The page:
Continue reading "Marblegate and a Dose of Reality for the Trust Indenture Act" »

Jevic and the Supremes

posted by Stephen Lubben

My own conflicted thoughts on Jevic, over at Dealb%k.

A Note On Setoff and Recoupment

posted by Stephen Lubben

For Slips readers that might not otherwise see it, I wanted to highlight this post on the Delaware Corporate & Commercial Litigation Blog, about a recent state supreme court decision on the distinction between setoff and recoupment, and the applicability of the statute of limitations to the former.

Do the Distressed Debt Traders Know About This?

posted by Stephen Lubben

N.C. Gen. Stat. § 23-46:  

It shall be unlawful for any individual, corporation, or firm or other association of persons, to solicit of any creditor any claim of such creditor in order that such individual, corporation, firm or association may represent such creditor or present or vote such claim, in any bankruptcy or insolvency proceeding, or in any action or proceeding for or growing out of the appointment of a receiver, or in any matter involving an assignment for the benefit of creditors.

Venezuela

posted by Stephen Lubben

John Dizard has a useful, and clearly written, piece on the lay of the land in this morning's FT. What puzzles me is why PDVSA, the national oil company,  has not done a UK scheme of arrangement or a US prepack to exchange the bonds, instead of messing around with an exchange offer. But the entire situation is rather opaque.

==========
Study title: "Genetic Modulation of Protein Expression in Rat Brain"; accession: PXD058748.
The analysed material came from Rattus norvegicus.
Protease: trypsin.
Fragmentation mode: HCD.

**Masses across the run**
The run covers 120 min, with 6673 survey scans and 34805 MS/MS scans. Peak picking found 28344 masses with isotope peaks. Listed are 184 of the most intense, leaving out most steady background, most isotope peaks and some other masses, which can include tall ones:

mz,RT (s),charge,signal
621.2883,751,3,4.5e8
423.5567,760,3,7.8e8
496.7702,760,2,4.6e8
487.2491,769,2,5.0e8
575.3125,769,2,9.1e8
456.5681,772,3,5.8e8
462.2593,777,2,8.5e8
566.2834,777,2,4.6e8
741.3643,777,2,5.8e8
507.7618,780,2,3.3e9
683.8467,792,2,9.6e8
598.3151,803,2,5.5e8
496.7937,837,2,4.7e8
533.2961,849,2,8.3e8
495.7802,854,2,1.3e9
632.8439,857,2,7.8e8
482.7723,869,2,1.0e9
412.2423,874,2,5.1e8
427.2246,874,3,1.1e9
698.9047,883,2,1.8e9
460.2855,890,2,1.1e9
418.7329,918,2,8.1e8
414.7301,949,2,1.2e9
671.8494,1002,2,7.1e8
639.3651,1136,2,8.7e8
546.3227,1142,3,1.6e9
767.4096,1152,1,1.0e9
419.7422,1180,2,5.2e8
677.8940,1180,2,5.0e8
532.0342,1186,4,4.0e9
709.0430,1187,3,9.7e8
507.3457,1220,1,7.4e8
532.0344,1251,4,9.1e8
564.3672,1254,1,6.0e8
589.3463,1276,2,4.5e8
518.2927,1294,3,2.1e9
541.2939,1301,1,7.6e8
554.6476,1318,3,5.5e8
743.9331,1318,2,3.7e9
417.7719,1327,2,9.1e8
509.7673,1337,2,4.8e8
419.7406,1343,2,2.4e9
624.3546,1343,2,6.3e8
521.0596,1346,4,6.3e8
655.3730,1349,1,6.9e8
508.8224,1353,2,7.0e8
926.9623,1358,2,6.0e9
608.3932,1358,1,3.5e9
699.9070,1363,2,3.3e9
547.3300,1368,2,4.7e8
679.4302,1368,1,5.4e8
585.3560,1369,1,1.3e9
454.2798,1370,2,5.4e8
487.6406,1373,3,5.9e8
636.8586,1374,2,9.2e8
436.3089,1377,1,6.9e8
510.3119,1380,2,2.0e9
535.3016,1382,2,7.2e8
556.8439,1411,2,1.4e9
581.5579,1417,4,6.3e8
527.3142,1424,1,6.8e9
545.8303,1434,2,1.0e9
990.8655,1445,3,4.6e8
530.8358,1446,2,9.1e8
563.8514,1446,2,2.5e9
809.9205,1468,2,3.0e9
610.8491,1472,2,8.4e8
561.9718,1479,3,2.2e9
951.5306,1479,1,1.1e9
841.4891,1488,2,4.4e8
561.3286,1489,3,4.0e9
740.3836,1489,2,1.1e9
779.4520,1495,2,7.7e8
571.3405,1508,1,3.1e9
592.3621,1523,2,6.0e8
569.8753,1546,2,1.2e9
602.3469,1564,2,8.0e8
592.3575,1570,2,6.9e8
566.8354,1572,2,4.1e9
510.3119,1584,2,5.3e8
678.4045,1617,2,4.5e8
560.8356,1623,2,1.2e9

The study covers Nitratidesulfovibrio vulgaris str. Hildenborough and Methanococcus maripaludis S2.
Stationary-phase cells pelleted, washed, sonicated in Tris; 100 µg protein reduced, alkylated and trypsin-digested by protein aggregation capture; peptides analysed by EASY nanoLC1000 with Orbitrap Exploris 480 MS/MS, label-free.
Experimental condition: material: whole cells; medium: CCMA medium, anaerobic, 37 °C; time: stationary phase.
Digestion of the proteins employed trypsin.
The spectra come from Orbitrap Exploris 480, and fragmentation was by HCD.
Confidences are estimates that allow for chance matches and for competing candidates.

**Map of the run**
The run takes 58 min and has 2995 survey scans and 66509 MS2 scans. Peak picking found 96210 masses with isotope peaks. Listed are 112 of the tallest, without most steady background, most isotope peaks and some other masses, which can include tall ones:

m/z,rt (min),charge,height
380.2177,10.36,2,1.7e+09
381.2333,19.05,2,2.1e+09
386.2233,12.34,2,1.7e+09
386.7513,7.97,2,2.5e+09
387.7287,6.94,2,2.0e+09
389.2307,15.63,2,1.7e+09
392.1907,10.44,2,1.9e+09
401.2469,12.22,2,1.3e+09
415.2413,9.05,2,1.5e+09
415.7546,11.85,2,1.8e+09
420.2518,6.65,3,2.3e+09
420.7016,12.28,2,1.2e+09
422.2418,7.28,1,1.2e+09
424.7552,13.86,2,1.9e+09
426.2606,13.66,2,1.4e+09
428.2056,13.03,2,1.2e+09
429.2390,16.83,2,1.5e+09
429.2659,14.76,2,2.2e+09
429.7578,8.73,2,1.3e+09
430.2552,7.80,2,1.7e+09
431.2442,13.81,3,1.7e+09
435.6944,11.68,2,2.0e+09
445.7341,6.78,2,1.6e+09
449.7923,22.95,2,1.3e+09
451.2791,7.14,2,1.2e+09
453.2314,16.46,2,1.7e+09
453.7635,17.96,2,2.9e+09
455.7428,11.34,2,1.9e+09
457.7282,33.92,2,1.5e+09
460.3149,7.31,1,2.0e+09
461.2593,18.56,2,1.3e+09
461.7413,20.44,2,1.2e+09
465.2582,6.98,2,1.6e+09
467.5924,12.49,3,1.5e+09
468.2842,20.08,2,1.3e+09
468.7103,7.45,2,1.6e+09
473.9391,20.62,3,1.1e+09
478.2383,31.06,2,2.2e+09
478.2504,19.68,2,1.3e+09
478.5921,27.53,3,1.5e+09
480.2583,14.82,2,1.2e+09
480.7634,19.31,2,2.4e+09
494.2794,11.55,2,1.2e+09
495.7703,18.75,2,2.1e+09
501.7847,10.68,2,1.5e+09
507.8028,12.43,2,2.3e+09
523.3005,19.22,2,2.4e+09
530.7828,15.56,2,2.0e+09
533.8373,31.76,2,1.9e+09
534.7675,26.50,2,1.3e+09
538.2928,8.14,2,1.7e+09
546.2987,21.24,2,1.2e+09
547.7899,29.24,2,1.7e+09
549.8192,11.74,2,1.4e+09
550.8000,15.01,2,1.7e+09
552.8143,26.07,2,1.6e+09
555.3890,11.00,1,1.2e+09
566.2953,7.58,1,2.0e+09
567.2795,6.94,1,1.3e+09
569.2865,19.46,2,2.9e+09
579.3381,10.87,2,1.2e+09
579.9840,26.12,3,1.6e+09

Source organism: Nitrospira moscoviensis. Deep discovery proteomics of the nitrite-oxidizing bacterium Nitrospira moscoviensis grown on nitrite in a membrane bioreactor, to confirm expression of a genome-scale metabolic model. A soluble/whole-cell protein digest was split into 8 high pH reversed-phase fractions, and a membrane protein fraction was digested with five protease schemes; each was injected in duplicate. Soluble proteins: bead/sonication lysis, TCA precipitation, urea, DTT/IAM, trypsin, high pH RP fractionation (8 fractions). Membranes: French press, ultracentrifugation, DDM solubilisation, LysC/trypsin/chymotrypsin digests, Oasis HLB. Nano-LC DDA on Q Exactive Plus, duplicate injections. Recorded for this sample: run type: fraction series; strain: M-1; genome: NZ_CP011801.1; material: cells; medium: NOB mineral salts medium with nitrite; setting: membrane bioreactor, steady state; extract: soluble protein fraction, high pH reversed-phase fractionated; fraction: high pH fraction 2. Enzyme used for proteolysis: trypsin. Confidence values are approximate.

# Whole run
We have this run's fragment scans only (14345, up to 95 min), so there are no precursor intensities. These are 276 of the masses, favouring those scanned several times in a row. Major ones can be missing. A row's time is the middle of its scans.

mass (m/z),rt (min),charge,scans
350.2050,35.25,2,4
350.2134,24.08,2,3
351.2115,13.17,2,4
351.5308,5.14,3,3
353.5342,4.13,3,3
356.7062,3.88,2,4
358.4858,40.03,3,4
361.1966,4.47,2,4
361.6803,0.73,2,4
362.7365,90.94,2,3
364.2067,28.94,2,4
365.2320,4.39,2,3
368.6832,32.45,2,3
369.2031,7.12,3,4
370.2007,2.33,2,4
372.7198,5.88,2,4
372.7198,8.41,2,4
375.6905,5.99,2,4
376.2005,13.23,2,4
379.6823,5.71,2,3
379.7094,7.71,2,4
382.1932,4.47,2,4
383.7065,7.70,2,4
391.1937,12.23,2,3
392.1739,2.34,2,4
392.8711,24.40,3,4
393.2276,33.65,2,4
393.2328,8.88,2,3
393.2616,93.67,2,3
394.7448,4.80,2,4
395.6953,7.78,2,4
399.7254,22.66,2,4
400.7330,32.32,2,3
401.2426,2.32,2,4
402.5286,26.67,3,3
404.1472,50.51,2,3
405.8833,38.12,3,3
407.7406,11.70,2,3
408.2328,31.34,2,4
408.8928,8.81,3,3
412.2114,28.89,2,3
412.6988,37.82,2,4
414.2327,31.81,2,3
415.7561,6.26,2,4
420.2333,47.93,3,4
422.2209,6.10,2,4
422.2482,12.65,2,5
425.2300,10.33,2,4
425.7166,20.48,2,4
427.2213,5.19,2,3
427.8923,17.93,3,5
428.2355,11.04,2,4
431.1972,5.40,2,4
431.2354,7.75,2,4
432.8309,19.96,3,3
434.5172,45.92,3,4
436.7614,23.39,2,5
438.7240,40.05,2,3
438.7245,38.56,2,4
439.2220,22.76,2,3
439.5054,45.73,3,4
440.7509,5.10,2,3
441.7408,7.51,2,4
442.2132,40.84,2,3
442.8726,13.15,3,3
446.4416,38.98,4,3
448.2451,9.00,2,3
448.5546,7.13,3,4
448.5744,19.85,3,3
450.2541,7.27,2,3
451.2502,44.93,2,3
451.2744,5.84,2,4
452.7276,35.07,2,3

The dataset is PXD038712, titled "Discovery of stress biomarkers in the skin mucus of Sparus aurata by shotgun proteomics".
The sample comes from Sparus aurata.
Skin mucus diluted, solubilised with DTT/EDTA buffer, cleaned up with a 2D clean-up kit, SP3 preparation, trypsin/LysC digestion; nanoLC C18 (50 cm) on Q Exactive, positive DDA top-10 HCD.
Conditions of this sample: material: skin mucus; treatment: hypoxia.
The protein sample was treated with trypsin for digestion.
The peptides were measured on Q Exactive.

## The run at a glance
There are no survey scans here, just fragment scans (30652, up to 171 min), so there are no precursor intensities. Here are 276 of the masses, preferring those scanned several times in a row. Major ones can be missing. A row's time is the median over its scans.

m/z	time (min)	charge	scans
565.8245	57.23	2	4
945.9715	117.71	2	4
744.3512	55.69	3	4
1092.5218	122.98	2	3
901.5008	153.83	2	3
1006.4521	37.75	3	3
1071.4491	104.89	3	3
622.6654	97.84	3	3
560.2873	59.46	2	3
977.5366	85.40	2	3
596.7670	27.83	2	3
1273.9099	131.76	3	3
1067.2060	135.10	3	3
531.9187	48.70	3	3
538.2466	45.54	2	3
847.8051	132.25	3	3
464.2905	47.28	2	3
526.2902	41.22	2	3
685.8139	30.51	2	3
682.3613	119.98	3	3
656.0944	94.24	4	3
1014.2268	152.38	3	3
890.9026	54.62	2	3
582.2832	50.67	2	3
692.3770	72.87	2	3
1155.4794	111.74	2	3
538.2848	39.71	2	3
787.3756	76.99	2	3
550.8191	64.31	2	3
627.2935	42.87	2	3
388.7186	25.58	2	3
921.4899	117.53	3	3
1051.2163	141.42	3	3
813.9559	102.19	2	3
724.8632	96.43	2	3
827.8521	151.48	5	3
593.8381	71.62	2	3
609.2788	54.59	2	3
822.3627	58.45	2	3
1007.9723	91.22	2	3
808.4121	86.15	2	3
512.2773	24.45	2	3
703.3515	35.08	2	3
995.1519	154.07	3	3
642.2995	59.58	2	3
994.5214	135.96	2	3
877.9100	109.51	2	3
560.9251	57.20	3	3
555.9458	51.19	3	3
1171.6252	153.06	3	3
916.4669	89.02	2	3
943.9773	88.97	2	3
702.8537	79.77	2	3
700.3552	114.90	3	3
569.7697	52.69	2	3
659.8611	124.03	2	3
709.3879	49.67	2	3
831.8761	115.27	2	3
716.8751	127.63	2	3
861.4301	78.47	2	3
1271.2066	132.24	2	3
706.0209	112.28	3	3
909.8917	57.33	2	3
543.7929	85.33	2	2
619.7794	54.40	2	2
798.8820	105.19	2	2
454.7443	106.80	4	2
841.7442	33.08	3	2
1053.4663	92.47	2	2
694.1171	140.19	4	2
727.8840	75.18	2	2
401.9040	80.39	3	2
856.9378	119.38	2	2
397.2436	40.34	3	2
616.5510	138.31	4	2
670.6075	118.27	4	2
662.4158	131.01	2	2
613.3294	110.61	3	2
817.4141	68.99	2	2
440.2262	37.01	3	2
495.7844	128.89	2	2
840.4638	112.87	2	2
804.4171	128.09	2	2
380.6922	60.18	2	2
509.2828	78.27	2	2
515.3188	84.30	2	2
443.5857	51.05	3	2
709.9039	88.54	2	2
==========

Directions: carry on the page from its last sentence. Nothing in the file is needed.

What is the point of that?

posted by Stephen Lubben

Perhaps as a result of GM, I've been thinking about notice issues in connection with insolvency. Thus, I was a bit surprised to see these three notices, all related to Lehman cases pending in Hong Kong (and schemes of arrangement in those cases), which appeared in this morning's Financial Times.


Credit Slips ImageNote that in the title the notice is addressed to the "Scheme Creditors," as "defined below." Yet below, we are told that Scheme Creditors are "as defined in the Scheme."  So unless you are an insolvency fanatic – I plead guilty – and going to run down the documents and read them, this published notice has told you absolutely nothing.

They might as well run an add that says "A company is insolvent. You might be a creditor. Or maybe not.  Good luck."

GM & Ignition Switches

posted by Stephen Lubben

My take on the Second Circuit's opinion – which Levitin has also written about (and I agree with him that the used car analysis is a bit "off") – is over on Dealb%k.  In short, I think that GM mostly has itself to blame for the inability to "discharge" these claims in its chapter 11 case. But the basic point that the federal Bankruptcy Code can override state law successor liability claims remains, despite what some state (and federal) courts have previously held.

Thoughts on the GM Ignition Switch Opinion

posted by Adam Levitin

The Second Circuit handed down its much-anticipated decision on the GM successor liability claims. Bottom line is that most, if not all, of the various claims against New GM are not barred by the Sale Order because of lack of procedural Due Process.  That said, there's a lot more in the ruling.  My thoughts below the break: